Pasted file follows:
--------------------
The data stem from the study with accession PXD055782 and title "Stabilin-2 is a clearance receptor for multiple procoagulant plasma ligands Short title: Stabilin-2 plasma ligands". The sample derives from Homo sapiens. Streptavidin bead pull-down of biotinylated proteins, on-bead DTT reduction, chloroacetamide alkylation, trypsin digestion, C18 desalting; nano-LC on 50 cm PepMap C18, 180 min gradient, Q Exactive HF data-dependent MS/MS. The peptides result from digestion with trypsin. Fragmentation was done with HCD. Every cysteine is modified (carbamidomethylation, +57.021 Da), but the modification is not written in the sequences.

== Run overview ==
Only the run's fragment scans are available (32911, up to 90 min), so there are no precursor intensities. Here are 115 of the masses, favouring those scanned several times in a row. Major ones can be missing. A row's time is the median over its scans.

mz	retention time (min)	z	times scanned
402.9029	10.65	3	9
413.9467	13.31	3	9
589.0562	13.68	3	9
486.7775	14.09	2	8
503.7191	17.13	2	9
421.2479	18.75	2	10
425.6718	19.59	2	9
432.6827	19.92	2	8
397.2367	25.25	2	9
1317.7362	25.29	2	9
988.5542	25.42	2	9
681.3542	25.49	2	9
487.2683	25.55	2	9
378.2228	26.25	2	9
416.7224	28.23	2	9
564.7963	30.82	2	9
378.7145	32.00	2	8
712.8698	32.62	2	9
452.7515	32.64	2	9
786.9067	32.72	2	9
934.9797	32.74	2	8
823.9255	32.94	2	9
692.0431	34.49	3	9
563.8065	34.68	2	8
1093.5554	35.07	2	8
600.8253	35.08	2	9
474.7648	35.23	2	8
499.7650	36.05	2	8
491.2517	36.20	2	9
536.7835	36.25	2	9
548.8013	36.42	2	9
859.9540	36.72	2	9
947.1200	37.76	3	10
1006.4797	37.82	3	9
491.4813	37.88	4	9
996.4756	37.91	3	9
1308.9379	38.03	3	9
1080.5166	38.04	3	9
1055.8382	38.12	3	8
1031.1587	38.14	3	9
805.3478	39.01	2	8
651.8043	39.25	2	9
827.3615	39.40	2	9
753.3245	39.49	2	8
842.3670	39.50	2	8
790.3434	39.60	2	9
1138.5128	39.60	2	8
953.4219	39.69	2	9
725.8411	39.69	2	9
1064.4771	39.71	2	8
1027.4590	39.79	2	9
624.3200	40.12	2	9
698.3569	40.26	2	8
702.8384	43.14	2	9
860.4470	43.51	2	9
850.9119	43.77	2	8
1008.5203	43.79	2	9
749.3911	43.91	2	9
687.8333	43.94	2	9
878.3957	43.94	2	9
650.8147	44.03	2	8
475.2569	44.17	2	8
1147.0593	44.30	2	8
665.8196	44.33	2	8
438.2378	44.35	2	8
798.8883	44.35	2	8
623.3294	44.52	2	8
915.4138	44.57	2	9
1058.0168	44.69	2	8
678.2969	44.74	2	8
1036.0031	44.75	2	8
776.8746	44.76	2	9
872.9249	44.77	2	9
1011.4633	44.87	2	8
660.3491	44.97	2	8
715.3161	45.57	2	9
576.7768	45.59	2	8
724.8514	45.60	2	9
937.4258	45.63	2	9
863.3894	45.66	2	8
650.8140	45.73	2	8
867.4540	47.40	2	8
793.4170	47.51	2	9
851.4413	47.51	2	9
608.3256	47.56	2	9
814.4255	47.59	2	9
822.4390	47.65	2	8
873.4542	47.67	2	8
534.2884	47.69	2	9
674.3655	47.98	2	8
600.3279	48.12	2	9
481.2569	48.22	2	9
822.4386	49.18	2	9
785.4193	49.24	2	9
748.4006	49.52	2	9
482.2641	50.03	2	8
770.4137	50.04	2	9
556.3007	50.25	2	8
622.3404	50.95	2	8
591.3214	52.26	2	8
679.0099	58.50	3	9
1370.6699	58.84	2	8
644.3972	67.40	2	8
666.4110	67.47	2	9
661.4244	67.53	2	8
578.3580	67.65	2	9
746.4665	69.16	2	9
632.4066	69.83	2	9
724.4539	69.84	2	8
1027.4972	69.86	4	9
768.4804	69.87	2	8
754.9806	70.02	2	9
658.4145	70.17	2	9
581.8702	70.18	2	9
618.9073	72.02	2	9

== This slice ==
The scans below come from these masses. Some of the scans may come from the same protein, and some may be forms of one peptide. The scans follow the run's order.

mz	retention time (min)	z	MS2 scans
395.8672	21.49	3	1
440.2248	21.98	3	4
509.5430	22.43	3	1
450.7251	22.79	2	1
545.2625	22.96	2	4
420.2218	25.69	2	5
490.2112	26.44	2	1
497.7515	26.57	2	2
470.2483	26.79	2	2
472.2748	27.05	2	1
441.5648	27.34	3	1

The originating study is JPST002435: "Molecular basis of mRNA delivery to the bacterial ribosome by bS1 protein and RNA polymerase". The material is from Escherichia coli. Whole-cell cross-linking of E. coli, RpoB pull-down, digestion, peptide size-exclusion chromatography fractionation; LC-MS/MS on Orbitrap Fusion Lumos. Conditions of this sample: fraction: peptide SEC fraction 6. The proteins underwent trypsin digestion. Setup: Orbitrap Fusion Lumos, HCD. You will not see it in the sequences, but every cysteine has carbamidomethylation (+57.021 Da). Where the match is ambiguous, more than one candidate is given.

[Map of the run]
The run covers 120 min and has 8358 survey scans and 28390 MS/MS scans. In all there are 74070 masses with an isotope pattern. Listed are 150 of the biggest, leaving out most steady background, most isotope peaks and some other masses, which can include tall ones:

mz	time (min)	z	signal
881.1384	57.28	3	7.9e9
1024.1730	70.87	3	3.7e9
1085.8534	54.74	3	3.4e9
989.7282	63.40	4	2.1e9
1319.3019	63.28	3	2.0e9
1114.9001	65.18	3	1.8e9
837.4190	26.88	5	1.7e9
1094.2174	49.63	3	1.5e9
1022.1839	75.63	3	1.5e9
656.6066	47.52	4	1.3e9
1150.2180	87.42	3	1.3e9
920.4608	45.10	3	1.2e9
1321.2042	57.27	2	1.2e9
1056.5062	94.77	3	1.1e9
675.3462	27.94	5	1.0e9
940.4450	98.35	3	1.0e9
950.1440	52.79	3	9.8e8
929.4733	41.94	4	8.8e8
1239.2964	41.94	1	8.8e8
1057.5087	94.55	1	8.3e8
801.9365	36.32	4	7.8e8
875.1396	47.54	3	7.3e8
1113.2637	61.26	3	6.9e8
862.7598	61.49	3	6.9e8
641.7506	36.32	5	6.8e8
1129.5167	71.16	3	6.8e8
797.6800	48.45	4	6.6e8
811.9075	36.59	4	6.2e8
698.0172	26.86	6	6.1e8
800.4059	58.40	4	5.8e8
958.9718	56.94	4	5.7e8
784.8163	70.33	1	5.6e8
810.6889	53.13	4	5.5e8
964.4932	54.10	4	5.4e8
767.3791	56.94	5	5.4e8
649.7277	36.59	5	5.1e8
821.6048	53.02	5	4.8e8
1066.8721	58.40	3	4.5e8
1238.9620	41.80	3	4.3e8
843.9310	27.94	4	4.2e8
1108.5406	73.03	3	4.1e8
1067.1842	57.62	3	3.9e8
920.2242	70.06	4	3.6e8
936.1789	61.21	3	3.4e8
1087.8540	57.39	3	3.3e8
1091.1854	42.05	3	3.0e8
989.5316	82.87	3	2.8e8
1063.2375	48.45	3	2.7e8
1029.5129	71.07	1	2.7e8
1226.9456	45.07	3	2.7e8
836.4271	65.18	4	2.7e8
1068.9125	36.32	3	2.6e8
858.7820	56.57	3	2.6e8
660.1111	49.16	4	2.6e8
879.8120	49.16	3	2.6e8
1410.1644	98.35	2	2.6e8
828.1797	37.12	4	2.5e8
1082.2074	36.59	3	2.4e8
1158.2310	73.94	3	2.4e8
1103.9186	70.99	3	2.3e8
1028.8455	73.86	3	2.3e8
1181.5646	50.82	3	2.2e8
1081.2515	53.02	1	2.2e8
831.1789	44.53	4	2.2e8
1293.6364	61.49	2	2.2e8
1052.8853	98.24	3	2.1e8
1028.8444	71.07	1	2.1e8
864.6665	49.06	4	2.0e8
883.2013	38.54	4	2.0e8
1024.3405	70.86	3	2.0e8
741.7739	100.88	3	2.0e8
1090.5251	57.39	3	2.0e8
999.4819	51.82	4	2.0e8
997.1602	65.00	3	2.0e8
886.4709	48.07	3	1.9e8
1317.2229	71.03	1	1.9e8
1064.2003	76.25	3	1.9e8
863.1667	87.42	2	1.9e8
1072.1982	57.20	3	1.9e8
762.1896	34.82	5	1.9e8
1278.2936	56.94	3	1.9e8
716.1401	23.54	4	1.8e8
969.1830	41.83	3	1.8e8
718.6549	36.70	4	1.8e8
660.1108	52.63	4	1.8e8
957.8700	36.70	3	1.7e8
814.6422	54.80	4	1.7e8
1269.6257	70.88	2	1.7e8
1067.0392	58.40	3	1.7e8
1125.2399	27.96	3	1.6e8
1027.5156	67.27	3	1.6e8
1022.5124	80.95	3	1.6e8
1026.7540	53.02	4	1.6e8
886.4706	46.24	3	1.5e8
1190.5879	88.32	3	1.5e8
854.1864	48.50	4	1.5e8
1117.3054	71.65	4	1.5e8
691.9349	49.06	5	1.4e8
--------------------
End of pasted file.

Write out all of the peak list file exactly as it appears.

The data stem from the study with accession PXD055782 and title "Stabilin-2 is a clearance receptor for multiple procoagulant plasma ligands Short title: Stabilin-2 plasma ligands". The sample derives from Homo sapiens. Streptavidin bead pull-down of biotinylated proteins, on-bead DTT reduction, chloroacetamide alkylation, trypsin digestion, C18 desalting; nano-LC on 50 cm PepMap C18, 180 min gradient, Q Exactive HF data-dependent MS/MS. The peptides result from digestion with trypsin. Fragmentation was done with HCD. Every cysteine is modified (carbamidomethylation, +57.021 Da), but the modification is not written in the sequences.

== Run overview ==
Only the run's fragment scans are available (32911, up to 90 min), so there are no precursor intensities. Here are 115 of the masses, favouring those scanned several times in a row. Major ones can be missing. A row's time is the median over its scans.

mz	retention time (min)	z	times scanned
402.9029	10.65	3	9
413.9467	13.31	3	9
589.0562	13.68	3	9
486.7775	14.09	2	8
503.7191	17.13	2	9
421.2479	18.75	2	10
425.6718	19.59	2	9
432.6827	19.92	2	8
397.2367	25.25	2	9
1317.7362	25.29	2	9
988.5542	25.42	2	9
681.3542	25.49	2	9
487.2683	25.55	2	9
378.2228	26.25	2	9
416.7224	28.23	2	9
564.7963	30.82	2	9
378.7145	32.00	2	8
712.8698	32.62	2	9
452.7515	32.64	2	9
786.9067	32.72	2	9
934.9797	32.74	2	8
823.9255	32.94	2	9
692.0431	34.49	3	9
563.8065	34.68	2	8
1093.5554	35.07	2	8
600.8253	35.08	2	9
474.7648	35.23	2	8
499.7650	36.05	2	8
491.2517	36.20	2	9
536.7835	36.25	2	9
548.8013	36.42	2	9
859.9540	36.72	2	9
947.1200	37.76	3	10
1006.4797	37.82	3	9
491.4813	37.88	4	9
996.4756	37.91	3	9
1308.9379	38.03	3	9
1080.5166	38.04	3	9
1055.8382	38.12	3	8
1031.1587	38.14	3	9
805.3478	39.01	2	8
651.8043	39.25	2	9
827.3615	39.40	2	9
753.3245	39.49	2	8
842.3670	39.50	2	8
790.3434	39.60	2	9
1138.5128	39.60	2	8
953.4219	39.69	2	9
725.8411	39.69	2	9
1064.4771	39.71	2	8
1027.4590	39.79	2	9
624.3200	40.12	2	9
698.3569	40.26	2	8
702.8384	43.14	2	9
860.4470	43.51	2	9
850.9119	43.77	2	8
1008.5203	43.79	2	9
749.3911	43.91	2	9
687.8333	43.94	2	9
878.3957	43.94	2	9
650.8147	44.03	2	8
475.2569	44.17	2	8
1147.0593	44.30	2	8
665.8196	44.33	2	8
438.2378	44.35	2	8
798.8883	44.35	2	8
623.3294	44.52	2	8
915.4138	44.57	2	9
1058.0168	44.69	2	8
678.2969	44.74	2	8
1036.0031	44.75	2	8
776.8746	44.76	2	9
872.9249	44.77	2	9
1011.4633	44.87	2	8
660.3491	44.97	2	8
715.3161	45.57	2	9
576.7768	45.59	2	8
724.8514	45.60	2	9
937.4258	45.63	2	9
863.3894	45.66	2	8
650.8140	45.73	2	8
867.4540	47.40	2	8
793.4170	47.51	2	9
851.4413	47.51	2	9
608.3256	47.56	2	9
814.4255	47.59	2	9
822.4390	47.65	2	8
873.4542	47.67	2	8
534.2884	47.69	2	9
674.3655	47.98	2	8
600.3279	48.12	2	9
481.2569	48.22	2	9
822.4386	49.18	2	9
785.4193	49.24	2	9
748.4006	49.52	2	9
482.2641	50.03	2	8
770.4137	50.04	2	9
556.3007	50.25	2	8
622.3404	50.95	2	8
591.3214	52.26	2	8
679.0099	58.50	3	9
1370.6699	58.84	2	8
644.3972	67.40	2	8
666.4110	67.47	2	9
661.4244	67.53	2	8
578.3580	67.65	2	9
746.4665	69.16	2	9
632.4066	69.83	2	9
724.4539	69.84	2	8
1027.4972	69.86	4	9
768.4804	69.87	2	8
754.9806	70.02	2	9
658.4145	70.17	2	9
581.8702	70.18	2	9
618.9073	72.02	2	9

== This slice ==
The scans below come from these masses. Some of the scans may come from the same protein, and some may be forms of one peptide. The scans follow the run's order.

mz	retention time (min)	z	MS2 scans
395.8672	21.49	3	1
440.2248	21.98	3	4
509.5430	22.43	3	1
450.7251	22.79	2	1
545.2625	22.96	2	4
420.2218	25.69	2	5
490.2112	26.44	2	1
497.7515	26.57	2	2
470.2483	26.79	2	2
472.2748	27.05	2	1
441.5648	27.34	3	1

The originating study is JPST002435: "Molecular basis of mRNA delivery to the bacterial ribosome by bS1 protein and RNA polymerase". The material is from Escherichia coli. Whole-cell cross-linking of E. coli, RpoB pull-down, digestion, peptide size-exclusion chromatography fractionation; LC-MS/MS on Orbitrap Fusion Lumos. Conditions of this sample: fraction: peptide SEC fraction 6. The proteins underwent trypsin digestion. Setup: Orbitrap Fusion Lumos, HCD. You will not see it in the sequences, but every cysteine has carbamidomethylation (+57.021 Da). Where the match is ambiguous, more than one candidate is given.

[Map of the run]
The run covers 120 min and has 8358 survey scans and 28390 MS/MS scans. In all there are 74070 masses with an isotope pattern. Listed are 150 of the biggest, leaving out most steady background, most isotope peaks and some other masses, which can include tall ones:

mz	time (min)	z	signal
881.1384	57.28	3	7.9e9
1024.1730	70.87	3	3.7e9
1085.8534	54.74	3	3.4e9
989.7282	63.40	4	2.1e9
1319.3019	63.28	3	2.0e9
1114.9001	65.18	3	1.8e9
837.4190	26.88	5	1.7e9
1094.2174	49.63	3	1.5e9
1022.1839	75.63	3	1.5e9
656.6066	47.52	4	1.3e9
1150.2180	87.42	3	1.3e9
920.4608	45.10	3	1.2e9
1321.2042	57.27	2	1.2e9
1056.5062	94.77	3	1.1e9
675.3462	27.94	5	1.0e9
940.4450	98.35	3	1.0e9
950.1440	52.79	3	9.8e8
929.4733	41.94	4	8.8e8
1239.2964	41.94	1	8.8e8
1057.5087	94.55	1	8.3e8
801.9365	36.32	4	7.8e8
875.1396	47.54	3	7.3e8
1113.2637	61.26	3	6.9e8
862.7598	61.49	3	6.9e8
641.7506	36.32	5	6.8e8
1129.5167	71.16	3	6.8e8
797.6800	48.45	4	6.6e8
811.9075	36.59	4	6.2e8
698.0172	26.86	6	6.1e8
800.4059	58.40	4	5.8e8
958.9718	56.94	4	5.7e8
784.8163	70.33	1	5.6e8
810.6889	53.13	4	5.5e8
964.4932	54.10	4	5.4e8
767.3791	56.94	5	5.4e8
649.7277	36.59	5	5.1e8
821.6048	53.02	5	4.8e8
1066.8721	58.40	3	4.5e8
1238.9620	41.80	3	4.3e8
843.9310	27.94	4	4.2e8
1108.5406	73.03	3	4.1e8
1067.1842	57.62	3	3.9e8
920.2242	70.06	4	3.6e8
936.1789	61.21	3	3.4e8
1087.8540	57.39	3	3.3e8
1091.1854	42.05	3	3.0e8
989.5316	82.87	3	2.8e8
1063.2375	48.45	3	2.7e8
1029.5129	71.07	1	2.7e8
1226.9456	45.07	3	2.7e8
836.4271	65.18	4	2.7e8
1068.9125	36.32	3	2.6e8
858.7820	56.57	3	2.6e8
660.1111	49.16	4	2.6e8
879.8120	49.16	3	2.6e8
1410.1644	98.35	2	2.6e8
828.1797	37.12	4	2.5e8
1082.2074	36.59	3	2.4e8
1158.2310	73.94	3	2.4e8
1103.9186	70.99	3	2.3e8
1028.8455	73.86	3	2.3e8
1181.5646	50.82	3	2.2e8
1081.2515	53.02	1	2.2e8
831.1789	44.53	4	2.2e8
1293.6364	61.49	2	2.2e8
1052.8853	98.24	3	2.1e8
1028.8444	71.07	1	2.1e8
864.6665	49.06	4	2.0e8
883.2013	38.54	4	2.0e8
1024.3405	70.86	3	2.0e8
741.7739	100.88	3	2.0e8
1090.5251	57.39	3	2.0e8
999.4819	51.82	4	2.0e8
997.1602	65.00	3	2.0e8
886.4709	48.07	3	1.9e8
1317.2229	71.03	1	1.9e8
1064.2003	76.25	3	1.9e8
863.1667	87.42	2	1.9e8
1072.1982	57.20	3	1.9e8
762.1896	34.82	5	1.9e8
1278.2936	56.94	3	1.9e8
716.1401	23.54	4	1.8e8
969.1830	41.83	3	1.8e8
718.6549	36.70	4	1.8e8
660.1108	52.63	4	1.8e8
957.8700	36.70	3	1.7e8
814.6422	54.80	4	1.7e8
1269.6257	70.88	2	1.7e8
1067.0392	58.40	3	1.7e8
1125.2399	27.96	3	1.6e8
1027.5156	67.27	3	1.6e8
1022.5124	80.95	3	1.6e8
1026.7540	53.02	4	1.6e8
886.4706	46.24	3	1.5e8
1190.5879	88.32	3	1.5e8
854.1864	48.50	4	1.5e8
1117.3054	71.65	4	1.5e8
691.9349	49.06	5	1.4e8